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16 May 2007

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William Henderson

Richard,

Excellent point. I had an exchange with Jack Heinz on the above findings, and he made the same observation. In other words, a lawyer in a 1 to 5 lawyer firm is a smaller market is more likely to have a practice that goes beyond personal services. Clearly, this has to be right.

Nonetheless, when I controlled for large metro, the local law school variable was still negative and statistically significant. So both your theory and the local law school hypothesis could be right. To disentangle these effects, we need a different sample with a broader geographic reach.

Richard Herzog

One distinction not discussed is that a five lawyer firm in a small town is likely to be the biggest firm in the county. It may represent the local banks, the county, the School board and the wealthiest farmers, businesses and individuals in town. A five lawyer firm in a large market is much more likely to represent ordinary individuals.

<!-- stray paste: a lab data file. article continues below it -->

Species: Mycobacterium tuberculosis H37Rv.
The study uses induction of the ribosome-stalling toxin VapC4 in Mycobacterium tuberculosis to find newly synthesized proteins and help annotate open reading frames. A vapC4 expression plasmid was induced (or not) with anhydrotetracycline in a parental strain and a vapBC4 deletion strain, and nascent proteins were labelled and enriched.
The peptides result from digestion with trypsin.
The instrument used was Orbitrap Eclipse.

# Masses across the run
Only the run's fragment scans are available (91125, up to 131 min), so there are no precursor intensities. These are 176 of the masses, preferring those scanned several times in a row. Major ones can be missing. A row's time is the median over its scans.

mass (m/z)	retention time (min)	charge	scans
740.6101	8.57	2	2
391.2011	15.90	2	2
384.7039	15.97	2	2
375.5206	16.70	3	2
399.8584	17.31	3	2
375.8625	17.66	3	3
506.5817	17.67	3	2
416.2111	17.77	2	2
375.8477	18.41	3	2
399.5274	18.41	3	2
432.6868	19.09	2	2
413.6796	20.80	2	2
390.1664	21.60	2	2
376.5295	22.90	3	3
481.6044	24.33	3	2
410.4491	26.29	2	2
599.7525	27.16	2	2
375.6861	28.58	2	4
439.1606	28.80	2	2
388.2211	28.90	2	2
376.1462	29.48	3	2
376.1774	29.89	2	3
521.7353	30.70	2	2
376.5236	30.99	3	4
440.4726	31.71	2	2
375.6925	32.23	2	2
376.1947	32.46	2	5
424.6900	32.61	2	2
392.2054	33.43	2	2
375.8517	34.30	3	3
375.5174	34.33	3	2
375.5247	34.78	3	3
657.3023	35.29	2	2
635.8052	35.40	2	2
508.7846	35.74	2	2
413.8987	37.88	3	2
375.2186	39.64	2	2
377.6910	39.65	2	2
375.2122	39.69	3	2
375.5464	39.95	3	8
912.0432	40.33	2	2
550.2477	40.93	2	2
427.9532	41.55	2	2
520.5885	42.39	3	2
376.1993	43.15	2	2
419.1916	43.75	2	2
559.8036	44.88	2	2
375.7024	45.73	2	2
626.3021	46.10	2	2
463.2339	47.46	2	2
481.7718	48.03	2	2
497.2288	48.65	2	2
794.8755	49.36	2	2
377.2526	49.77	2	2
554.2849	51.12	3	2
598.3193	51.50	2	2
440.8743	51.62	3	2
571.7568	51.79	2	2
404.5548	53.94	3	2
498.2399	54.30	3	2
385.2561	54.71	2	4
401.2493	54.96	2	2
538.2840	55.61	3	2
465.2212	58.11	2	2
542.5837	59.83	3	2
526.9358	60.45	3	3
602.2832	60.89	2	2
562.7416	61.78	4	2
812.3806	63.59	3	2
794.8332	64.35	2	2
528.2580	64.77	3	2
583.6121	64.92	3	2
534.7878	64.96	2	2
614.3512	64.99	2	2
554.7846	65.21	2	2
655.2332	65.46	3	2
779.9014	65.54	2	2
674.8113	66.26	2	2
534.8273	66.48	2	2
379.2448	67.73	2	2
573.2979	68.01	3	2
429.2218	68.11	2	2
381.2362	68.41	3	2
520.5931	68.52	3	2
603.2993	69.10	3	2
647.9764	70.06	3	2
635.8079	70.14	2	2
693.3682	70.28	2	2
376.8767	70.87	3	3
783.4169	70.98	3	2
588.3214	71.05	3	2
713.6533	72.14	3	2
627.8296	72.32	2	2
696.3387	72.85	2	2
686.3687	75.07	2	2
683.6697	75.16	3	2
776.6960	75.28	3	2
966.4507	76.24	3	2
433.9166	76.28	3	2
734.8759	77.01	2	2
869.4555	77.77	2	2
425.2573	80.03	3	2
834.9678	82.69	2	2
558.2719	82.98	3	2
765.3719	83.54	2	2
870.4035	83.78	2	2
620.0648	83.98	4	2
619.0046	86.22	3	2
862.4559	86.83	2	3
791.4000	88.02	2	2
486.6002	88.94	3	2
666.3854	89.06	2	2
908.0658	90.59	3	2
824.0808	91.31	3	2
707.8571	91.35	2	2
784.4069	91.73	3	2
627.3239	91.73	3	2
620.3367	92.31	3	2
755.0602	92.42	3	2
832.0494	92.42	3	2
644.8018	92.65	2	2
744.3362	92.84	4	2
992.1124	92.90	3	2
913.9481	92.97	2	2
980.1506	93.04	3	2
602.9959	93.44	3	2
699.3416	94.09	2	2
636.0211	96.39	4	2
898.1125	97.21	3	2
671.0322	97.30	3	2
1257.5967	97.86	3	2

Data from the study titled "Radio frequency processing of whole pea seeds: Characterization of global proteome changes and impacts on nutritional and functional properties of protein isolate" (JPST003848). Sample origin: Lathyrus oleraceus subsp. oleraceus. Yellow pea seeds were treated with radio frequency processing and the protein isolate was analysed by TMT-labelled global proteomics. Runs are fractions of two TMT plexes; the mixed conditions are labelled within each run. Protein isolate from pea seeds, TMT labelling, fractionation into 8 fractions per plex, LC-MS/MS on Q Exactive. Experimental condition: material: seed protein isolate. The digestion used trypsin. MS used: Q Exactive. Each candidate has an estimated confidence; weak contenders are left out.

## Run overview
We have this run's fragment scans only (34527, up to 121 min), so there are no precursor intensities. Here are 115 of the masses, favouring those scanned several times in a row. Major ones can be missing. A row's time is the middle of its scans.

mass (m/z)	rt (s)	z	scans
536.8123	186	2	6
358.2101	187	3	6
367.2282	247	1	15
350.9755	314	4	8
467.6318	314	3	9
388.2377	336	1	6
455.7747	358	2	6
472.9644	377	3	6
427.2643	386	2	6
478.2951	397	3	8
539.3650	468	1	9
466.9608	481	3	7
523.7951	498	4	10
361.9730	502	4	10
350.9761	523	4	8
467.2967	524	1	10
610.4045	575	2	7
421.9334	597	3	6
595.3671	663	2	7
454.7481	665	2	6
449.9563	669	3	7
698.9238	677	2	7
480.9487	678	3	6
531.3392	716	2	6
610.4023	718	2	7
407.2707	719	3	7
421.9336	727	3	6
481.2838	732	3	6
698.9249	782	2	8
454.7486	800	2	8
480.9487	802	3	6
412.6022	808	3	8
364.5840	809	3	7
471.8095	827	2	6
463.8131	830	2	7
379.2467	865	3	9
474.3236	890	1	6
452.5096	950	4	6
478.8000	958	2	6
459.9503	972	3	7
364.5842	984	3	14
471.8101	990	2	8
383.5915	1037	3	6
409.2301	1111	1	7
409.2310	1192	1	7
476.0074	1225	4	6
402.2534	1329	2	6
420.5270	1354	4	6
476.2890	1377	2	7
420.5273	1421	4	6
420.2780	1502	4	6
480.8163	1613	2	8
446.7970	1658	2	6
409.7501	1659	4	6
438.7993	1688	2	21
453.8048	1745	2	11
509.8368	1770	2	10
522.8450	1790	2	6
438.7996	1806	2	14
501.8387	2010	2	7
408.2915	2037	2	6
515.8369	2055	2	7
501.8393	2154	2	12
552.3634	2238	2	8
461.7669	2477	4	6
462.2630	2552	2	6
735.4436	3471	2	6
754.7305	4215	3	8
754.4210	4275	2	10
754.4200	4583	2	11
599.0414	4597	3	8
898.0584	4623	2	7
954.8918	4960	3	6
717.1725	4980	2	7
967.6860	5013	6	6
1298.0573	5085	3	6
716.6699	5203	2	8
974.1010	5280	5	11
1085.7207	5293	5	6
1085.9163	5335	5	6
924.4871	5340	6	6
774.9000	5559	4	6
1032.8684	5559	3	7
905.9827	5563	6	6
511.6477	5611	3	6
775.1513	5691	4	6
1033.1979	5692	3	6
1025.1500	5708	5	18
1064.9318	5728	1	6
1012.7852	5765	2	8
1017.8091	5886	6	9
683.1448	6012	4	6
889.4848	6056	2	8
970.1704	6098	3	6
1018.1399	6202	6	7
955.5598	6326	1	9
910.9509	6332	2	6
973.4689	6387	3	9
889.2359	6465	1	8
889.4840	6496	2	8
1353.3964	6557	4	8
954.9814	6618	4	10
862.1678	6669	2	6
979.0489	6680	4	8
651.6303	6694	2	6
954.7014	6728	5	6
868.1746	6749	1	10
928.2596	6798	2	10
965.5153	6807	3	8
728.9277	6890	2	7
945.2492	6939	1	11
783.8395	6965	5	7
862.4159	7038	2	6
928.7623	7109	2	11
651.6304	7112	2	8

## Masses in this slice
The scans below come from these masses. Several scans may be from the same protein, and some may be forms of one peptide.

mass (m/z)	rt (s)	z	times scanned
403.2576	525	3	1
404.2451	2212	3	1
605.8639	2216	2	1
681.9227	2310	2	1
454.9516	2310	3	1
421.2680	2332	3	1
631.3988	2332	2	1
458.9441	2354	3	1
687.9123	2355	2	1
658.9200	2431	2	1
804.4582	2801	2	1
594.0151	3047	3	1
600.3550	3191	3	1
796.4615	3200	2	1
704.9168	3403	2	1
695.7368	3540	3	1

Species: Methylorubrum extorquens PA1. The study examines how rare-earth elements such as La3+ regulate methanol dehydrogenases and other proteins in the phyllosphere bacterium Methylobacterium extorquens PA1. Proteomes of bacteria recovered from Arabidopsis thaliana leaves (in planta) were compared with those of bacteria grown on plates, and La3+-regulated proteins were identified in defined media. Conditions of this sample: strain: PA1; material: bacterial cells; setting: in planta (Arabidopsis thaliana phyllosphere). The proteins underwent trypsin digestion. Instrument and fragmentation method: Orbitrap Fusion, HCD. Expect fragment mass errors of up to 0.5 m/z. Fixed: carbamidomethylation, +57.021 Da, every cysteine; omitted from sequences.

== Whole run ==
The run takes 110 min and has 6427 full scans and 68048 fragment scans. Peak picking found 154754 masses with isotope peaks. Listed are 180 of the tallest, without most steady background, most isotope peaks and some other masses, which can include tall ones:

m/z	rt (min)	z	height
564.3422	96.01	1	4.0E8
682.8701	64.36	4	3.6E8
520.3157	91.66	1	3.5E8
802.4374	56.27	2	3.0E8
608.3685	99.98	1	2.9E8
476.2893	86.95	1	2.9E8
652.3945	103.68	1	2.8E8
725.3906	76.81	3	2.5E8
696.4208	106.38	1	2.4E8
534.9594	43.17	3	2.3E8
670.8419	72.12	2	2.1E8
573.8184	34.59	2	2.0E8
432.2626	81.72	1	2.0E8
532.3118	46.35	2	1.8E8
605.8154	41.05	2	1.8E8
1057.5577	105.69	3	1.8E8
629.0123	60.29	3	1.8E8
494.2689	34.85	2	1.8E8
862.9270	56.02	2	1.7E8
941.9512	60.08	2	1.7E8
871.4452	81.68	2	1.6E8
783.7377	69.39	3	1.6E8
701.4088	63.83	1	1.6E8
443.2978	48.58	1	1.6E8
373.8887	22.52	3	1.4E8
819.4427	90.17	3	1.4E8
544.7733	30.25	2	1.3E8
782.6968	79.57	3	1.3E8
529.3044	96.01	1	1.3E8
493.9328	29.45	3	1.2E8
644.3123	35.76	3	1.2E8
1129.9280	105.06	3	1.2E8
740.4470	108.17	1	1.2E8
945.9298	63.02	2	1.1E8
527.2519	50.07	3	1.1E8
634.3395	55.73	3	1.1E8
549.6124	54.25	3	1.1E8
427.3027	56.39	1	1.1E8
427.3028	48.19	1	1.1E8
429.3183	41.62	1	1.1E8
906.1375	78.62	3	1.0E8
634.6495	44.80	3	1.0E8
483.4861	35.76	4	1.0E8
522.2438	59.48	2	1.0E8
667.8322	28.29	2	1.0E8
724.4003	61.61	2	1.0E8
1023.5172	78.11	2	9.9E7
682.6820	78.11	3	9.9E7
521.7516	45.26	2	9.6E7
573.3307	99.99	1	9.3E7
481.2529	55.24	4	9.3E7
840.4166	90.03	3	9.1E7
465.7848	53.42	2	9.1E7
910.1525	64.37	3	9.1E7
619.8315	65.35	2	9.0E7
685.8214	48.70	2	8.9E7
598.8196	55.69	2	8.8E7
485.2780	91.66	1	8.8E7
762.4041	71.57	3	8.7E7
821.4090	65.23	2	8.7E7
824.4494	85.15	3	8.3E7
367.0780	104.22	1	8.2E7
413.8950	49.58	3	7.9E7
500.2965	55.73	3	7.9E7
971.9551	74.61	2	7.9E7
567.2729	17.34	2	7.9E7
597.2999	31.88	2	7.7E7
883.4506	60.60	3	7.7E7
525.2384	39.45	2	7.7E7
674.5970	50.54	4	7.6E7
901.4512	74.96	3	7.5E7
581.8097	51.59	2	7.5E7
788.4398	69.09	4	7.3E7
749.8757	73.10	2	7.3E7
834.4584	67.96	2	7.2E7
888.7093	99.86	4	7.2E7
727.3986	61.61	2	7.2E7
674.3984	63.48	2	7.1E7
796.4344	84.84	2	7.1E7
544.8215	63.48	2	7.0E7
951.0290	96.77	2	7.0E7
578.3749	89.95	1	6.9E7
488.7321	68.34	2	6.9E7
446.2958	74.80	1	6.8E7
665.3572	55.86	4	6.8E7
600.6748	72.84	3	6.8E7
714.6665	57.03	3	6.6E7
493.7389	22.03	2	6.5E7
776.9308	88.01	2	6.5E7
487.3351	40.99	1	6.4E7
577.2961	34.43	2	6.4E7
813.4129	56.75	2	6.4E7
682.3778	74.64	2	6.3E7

William Henderson

Carolyn, you raise an excellent point. I have no way of disaggregating which small firm lawyers are serving primarily corporate clients and which are serving individuals, though the 1-5 lawyer firms are more likely to have a non-corporate clientele.

Also, you are right that focusing on averages can obscure the full picture. Solos can make a great living--and have the autonomy that large firm lawyers lack. In my sample, the 90th percentile solos were making $175K in Indianapolis, $188K in other large metros, $195K in small/rural markets, and $225K in mid-sized markets. Obviously, the top 10% have even higher incomes. A couple of months ago, the ABA Journal ran a story on "Million Dollar Solos." So I want to be careful not paint small firm lawyers with a broad brush.

A major caveat is that I am dealing with Indiana lawyers. Washington, DC is a "Global City" that has a very large demand for specialized human capital. The high-end solos in that market may do especially well. Further, in most cases, solo and small firm lawyers have lower overhead than their Big Law counterparts.

Carolyn Elefant

Thank you for an interesting article - I posted on it here - http://legalblogwatch.typepad.com/legal_blog_watch/2007/05/lawyer_salaries.html

There were a couple of factors that are not clear from your study. First, did you examine all solos, or just those who serve consumer populations. It is my experience that solos who are handling telecom, antitrust or energy regulatory work (my specialty) often earn closer to biglaw salaries than those in a consumer oriented practice. Here in the DC area, there are many, many solo or two person shops doing traditionally biglaw work and opportunities are expanding. I would think that if these solos were included in the study, you'd find earnings in metro areas higher.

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